• drugmonkey says:

    When you have questions like this, it is always best to go directly to the Funding Opportunity Announcement and look at what it says.

    This FOA targets investigators who are beginning their independent research careers. Applications will be accepted from NIH defined Early Stage Investigators. Note that Early Stage Investigator status can be extended beyond the normal 10-year window after completion of the terminal research degree or medical residency for certain life or career events, as described in NOT-OD-09-034 and on the NIH website. A tenure track position is not required to be eligible for this award. Research Assistant Professors are eligible to apply. Postdoctoral fellows, including those on K99 awards, who have not established an independent laboratory are not eligible to apply. Individuals who have transitioned from the K99 phase to the R00 phase of a NIH Pathway to Independence Award are eligible to apply for a MIRA. PDs/PIs of Mentored Career Development (K) awards are eligible to apply for a MIRA award. Eligibility to apply is determined based on PD/PI status on the application due date. Eligibility to receive the award is determined at the time of award. Applicants who receive R01, SC1, DP1, DP2, or any other type of disqualifying award prior to issuance of the R35 are not eligible to receive the award. Applications from investigators who are not eligible to receive the award will be administratively withdrawn without review.

    must you still be an ESI at the time of award?

    would I be disqualified from receiving the MIRA if this also received a fundable score?
    A "fundable score" is not the same as a funded grant. So no.

    at the time of submission of the MIRA, my R01 will have been reviewed, but certainly not yet funded.
    Then you would still be eligible for ESI and your baby MIRA would be accepted for review. At the point at which you get your first R01 (or other ESI-disqualifying award), you are no longer eligible for baby MIRA and they will pull it from further consideration. Supposedly. I am not convinced that NIH hands (meaning the various ICs) talk to each other particularly speedily. I would not be surprised if someone, say, got a new award 4/1 and had a baby MIRA slated for review in June that wasn't pulled from study section. Not sure there is an efficient notification mechanism. OTOH, you do need to submit updated Other Support prior to any award and it would certainly be caught at that point.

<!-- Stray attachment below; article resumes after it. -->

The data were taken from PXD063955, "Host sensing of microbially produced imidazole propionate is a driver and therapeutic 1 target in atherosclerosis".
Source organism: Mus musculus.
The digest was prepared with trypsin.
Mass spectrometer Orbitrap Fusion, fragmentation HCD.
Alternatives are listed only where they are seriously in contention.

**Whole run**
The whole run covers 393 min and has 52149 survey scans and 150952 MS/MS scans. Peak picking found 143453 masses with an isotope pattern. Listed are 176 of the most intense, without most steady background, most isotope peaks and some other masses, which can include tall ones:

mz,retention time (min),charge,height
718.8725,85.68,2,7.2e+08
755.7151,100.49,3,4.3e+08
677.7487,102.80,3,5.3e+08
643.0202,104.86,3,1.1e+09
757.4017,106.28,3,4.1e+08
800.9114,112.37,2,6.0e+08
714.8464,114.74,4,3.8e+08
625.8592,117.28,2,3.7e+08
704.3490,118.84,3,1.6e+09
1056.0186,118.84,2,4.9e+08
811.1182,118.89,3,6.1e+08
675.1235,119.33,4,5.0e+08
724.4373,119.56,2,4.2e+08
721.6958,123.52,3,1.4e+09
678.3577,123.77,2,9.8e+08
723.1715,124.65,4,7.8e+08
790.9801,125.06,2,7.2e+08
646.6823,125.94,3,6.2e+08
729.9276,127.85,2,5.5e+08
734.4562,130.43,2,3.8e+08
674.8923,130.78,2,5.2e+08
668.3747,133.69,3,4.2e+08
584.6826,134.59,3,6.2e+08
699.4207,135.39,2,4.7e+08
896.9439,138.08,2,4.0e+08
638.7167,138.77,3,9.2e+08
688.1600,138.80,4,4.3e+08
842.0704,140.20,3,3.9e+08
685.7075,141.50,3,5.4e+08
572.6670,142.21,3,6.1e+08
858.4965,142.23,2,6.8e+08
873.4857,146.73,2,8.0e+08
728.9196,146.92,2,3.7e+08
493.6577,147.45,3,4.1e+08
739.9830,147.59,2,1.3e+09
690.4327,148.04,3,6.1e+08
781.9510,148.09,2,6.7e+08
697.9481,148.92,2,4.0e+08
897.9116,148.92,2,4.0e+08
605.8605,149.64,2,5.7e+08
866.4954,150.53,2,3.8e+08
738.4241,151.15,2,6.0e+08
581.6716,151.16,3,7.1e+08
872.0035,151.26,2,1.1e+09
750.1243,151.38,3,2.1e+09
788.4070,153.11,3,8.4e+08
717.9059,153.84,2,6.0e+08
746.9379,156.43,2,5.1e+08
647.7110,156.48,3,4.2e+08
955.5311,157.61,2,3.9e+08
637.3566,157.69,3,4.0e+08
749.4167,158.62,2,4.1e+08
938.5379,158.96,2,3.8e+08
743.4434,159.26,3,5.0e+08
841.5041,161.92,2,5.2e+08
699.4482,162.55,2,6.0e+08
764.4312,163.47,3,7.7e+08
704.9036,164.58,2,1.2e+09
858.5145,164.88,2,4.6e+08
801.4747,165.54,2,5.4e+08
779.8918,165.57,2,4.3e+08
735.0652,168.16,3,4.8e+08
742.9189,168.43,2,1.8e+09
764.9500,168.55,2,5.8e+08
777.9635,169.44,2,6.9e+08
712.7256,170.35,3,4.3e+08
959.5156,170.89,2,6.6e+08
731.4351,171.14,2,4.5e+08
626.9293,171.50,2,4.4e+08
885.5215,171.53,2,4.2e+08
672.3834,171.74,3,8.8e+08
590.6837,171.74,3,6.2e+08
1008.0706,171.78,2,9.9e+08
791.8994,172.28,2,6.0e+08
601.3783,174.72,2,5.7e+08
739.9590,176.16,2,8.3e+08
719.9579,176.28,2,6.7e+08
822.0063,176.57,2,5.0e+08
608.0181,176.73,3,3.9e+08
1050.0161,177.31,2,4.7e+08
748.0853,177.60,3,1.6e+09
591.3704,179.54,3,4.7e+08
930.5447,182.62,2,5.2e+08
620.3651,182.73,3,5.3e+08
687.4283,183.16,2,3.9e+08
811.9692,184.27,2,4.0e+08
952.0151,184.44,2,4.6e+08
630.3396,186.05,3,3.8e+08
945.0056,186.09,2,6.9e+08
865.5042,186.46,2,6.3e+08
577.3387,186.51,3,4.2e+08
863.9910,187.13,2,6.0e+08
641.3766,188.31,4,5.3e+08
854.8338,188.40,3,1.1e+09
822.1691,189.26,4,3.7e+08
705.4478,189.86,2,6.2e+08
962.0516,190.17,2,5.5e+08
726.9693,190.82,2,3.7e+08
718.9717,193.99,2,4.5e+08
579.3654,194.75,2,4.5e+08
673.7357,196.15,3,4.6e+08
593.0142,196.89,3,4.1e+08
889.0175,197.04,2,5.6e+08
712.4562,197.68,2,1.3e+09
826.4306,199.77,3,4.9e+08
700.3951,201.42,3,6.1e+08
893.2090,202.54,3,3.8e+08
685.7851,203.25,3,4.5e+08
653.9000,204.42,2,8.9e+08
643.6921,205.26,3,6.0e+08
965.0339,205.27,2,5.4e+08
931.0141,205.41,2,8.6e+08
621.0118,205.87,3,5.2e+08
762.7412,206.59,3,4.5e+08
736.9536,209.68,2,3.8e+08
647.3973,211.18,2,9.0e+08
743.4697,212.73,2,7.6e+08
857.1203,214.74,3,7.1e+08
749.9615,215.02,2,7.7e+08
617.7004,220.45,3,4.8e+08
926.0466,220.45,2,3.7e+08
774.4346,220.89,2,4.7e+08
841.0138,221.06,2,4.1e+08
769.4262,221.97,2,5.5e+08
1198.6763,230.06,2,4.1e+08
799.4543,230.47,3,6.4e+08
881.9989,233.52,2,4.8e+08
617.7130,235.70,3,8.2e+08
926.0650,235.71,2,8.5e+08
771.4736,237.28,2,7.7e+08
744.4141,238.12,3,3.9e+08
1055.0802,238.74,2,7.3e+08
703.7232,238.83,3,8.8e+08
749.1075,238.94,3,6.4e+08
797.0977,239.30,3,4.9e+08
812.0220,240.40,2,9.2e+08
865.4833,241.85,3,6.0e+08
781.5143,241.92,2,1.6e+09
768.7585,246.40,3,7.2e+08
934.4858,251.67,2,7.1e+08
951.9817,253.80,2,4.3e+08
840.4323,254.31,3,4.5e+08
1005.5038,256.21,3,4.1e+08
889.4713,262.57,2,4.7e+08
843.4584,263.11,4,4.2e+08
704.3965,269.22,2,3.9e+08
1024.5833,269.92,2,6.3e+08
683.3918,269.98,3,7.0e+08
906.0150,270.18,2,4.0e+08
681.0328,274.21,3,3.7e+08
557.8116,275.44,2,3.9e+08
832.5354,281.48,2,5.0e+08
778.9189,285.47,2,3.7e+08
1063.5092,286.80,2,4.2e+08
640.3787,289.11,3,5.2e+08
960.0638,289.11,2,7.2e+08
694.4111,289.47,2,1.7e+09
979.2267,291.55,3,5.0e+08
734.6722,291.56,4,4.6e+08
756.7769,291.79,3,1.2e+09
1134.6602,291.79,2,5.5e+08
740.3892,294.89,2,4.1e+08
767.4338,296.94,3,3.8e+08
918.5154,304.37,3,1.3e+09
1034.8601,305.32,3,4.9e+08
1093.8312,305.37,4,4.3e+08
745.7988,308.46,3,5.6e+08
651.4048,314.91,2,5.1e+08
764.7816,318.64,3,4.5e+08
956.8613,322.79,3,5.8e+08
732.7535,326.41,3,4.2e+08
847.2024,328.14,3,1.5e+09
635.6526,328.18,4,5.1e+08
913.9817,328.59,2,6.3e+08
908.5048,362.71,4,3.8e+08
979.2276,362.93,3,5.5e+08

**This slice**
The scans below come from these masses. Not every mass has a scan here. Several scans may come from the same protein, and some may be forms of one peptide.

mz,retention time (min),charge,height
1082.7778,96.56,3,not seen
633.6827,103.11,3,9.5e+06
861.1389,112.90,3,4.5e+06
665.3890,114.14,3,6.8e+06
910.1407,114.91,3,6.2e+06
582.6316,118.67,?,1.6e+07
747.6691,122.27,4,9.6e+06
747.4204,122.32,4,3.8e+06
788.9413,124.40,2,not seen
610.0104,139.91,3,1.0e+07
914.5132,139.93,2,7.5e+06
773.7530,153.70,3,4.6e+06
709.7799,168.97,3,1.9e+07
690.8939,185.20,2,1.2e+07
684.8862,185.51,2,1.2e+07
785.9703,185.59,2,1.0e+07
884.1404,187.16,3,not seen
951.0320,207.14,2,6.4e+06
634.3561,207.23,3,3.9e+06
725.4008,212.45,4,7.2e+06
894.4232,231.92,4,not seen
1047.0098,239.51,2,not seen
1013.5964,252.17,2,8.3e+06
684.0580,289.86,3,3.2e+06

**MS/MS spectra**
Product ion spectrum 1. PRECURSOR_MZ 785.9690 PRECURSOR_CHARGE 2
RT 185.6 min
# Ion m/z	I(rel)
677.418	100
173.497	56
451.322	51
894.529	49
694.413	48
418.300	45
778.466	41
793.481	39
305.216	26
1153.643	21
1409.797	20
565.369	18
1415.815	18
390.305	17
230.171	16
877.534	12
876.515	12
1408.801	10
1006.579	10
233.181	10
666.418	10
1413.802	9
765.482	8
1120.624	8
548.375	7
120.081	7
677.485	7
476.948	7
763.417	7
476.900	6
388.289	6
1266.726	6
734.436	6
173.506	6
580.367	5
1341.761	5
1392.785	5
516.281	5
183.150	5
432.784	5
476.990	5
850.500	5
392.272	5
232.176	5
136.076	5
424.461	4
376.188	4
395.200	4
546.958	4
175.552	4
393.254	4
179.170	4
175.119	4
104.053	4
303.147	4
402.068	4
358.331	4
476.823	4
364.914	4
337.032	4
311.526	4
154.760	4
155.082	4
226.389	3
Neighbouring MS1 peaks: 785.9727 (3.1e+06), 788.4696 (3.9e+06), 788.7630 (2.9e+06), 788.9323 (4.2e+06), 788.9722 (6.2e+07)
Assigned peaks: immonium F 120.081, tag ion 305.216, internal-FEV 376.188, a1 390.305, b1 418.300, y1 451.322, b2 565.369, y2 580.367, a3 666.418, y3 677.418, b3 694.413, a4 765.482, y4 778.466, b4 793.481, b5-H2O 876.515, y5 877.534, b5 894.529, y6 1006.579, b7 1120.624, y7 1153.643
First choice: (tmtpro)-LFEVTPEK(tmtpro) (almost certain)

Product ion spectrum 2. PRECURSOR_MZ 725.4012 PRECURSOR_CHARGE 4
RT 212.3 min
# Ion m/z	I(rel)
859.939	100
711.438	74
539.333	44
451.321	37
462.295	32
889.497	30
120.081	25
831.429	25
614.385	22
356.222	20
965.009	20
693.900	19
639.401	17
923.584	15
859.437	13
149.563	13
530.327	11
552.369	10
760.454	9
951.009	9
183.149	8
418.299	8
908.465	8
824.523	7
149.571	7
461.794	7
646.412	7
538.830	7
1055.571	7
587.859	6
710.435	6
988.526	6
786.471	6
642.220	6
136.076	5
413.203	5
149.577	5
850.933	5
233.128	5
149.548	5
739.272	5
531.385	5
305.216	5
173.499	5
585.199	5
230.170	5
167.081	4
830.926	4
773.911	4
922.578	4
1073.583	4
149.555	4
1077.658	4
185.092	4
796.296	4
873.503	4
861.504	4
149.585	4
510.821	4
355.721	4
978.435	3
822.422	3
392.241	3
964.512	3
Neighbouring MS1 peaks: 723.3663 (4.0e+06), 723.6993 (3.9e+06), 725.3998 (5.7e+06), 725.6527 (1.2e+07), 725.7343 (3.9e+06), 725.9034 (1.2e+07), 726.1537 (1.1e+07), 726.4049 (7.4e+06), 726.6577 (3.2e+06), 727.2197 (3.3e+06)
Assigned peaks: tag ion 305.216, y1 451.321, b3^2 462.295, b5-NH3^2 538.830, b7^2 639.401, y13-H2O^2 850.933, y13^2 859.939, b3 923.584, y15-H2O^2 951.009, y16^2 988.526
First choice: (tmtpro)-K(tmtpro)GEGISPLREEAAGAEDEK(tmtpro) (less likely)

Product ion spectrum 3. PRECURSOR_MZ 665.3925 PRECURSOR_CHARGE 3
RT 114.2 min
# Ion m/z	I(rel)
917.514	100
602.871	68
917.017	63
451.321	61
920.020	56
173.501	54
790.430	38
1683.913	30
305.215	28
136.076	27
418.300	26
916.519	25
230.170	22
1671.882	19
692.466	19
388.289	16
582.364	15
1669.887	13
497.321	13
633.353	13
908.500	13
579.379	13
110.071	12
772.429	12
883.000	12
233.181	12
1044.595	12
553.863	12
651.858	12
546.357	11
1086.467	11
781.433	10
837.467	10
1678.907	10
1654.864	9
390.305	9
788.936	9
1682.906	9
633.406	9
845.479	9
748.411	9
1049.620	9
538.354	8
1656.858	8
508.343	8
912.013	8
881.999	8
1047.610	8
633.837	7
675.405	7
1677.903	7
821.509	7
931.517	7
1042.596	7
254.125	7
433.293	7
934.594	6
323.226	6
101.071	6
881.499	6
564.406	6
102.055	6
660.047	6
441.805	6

• seqwonk says:

    Coming from a newbie PI without NIH funding, I hope you'll look at this technical correction kindly, but I disagree with dm's interpretation. The FOA states "Eligibility to *apply* is determined based on PD/PI status *on the application due date*."

    While the FOA also states that "Eligibility to receive the award is determined at the time of award.", the only limitation to receiving the award is receiving a "disqualifying award prior to issuance of the R35."

    While I realize this question was asked in the context of a pending R01 (which, if awarded would make you ineligible to receive the award), I would interpret the FOA to state that you must be an ESI to apply, but you can receive the award even after the 10-year ESI limit expires, provided you have not received another R01-equivalent grant in the meantime.

  • […] resulting policy on per-PI dollar limitations. Nevertheless, one interpretation of their data is that $750,000 in direct costs per year is maximally efficient. Merely mentioning that an honest interpretation of their data ends up here (and reminding that the […]

Leave a Reply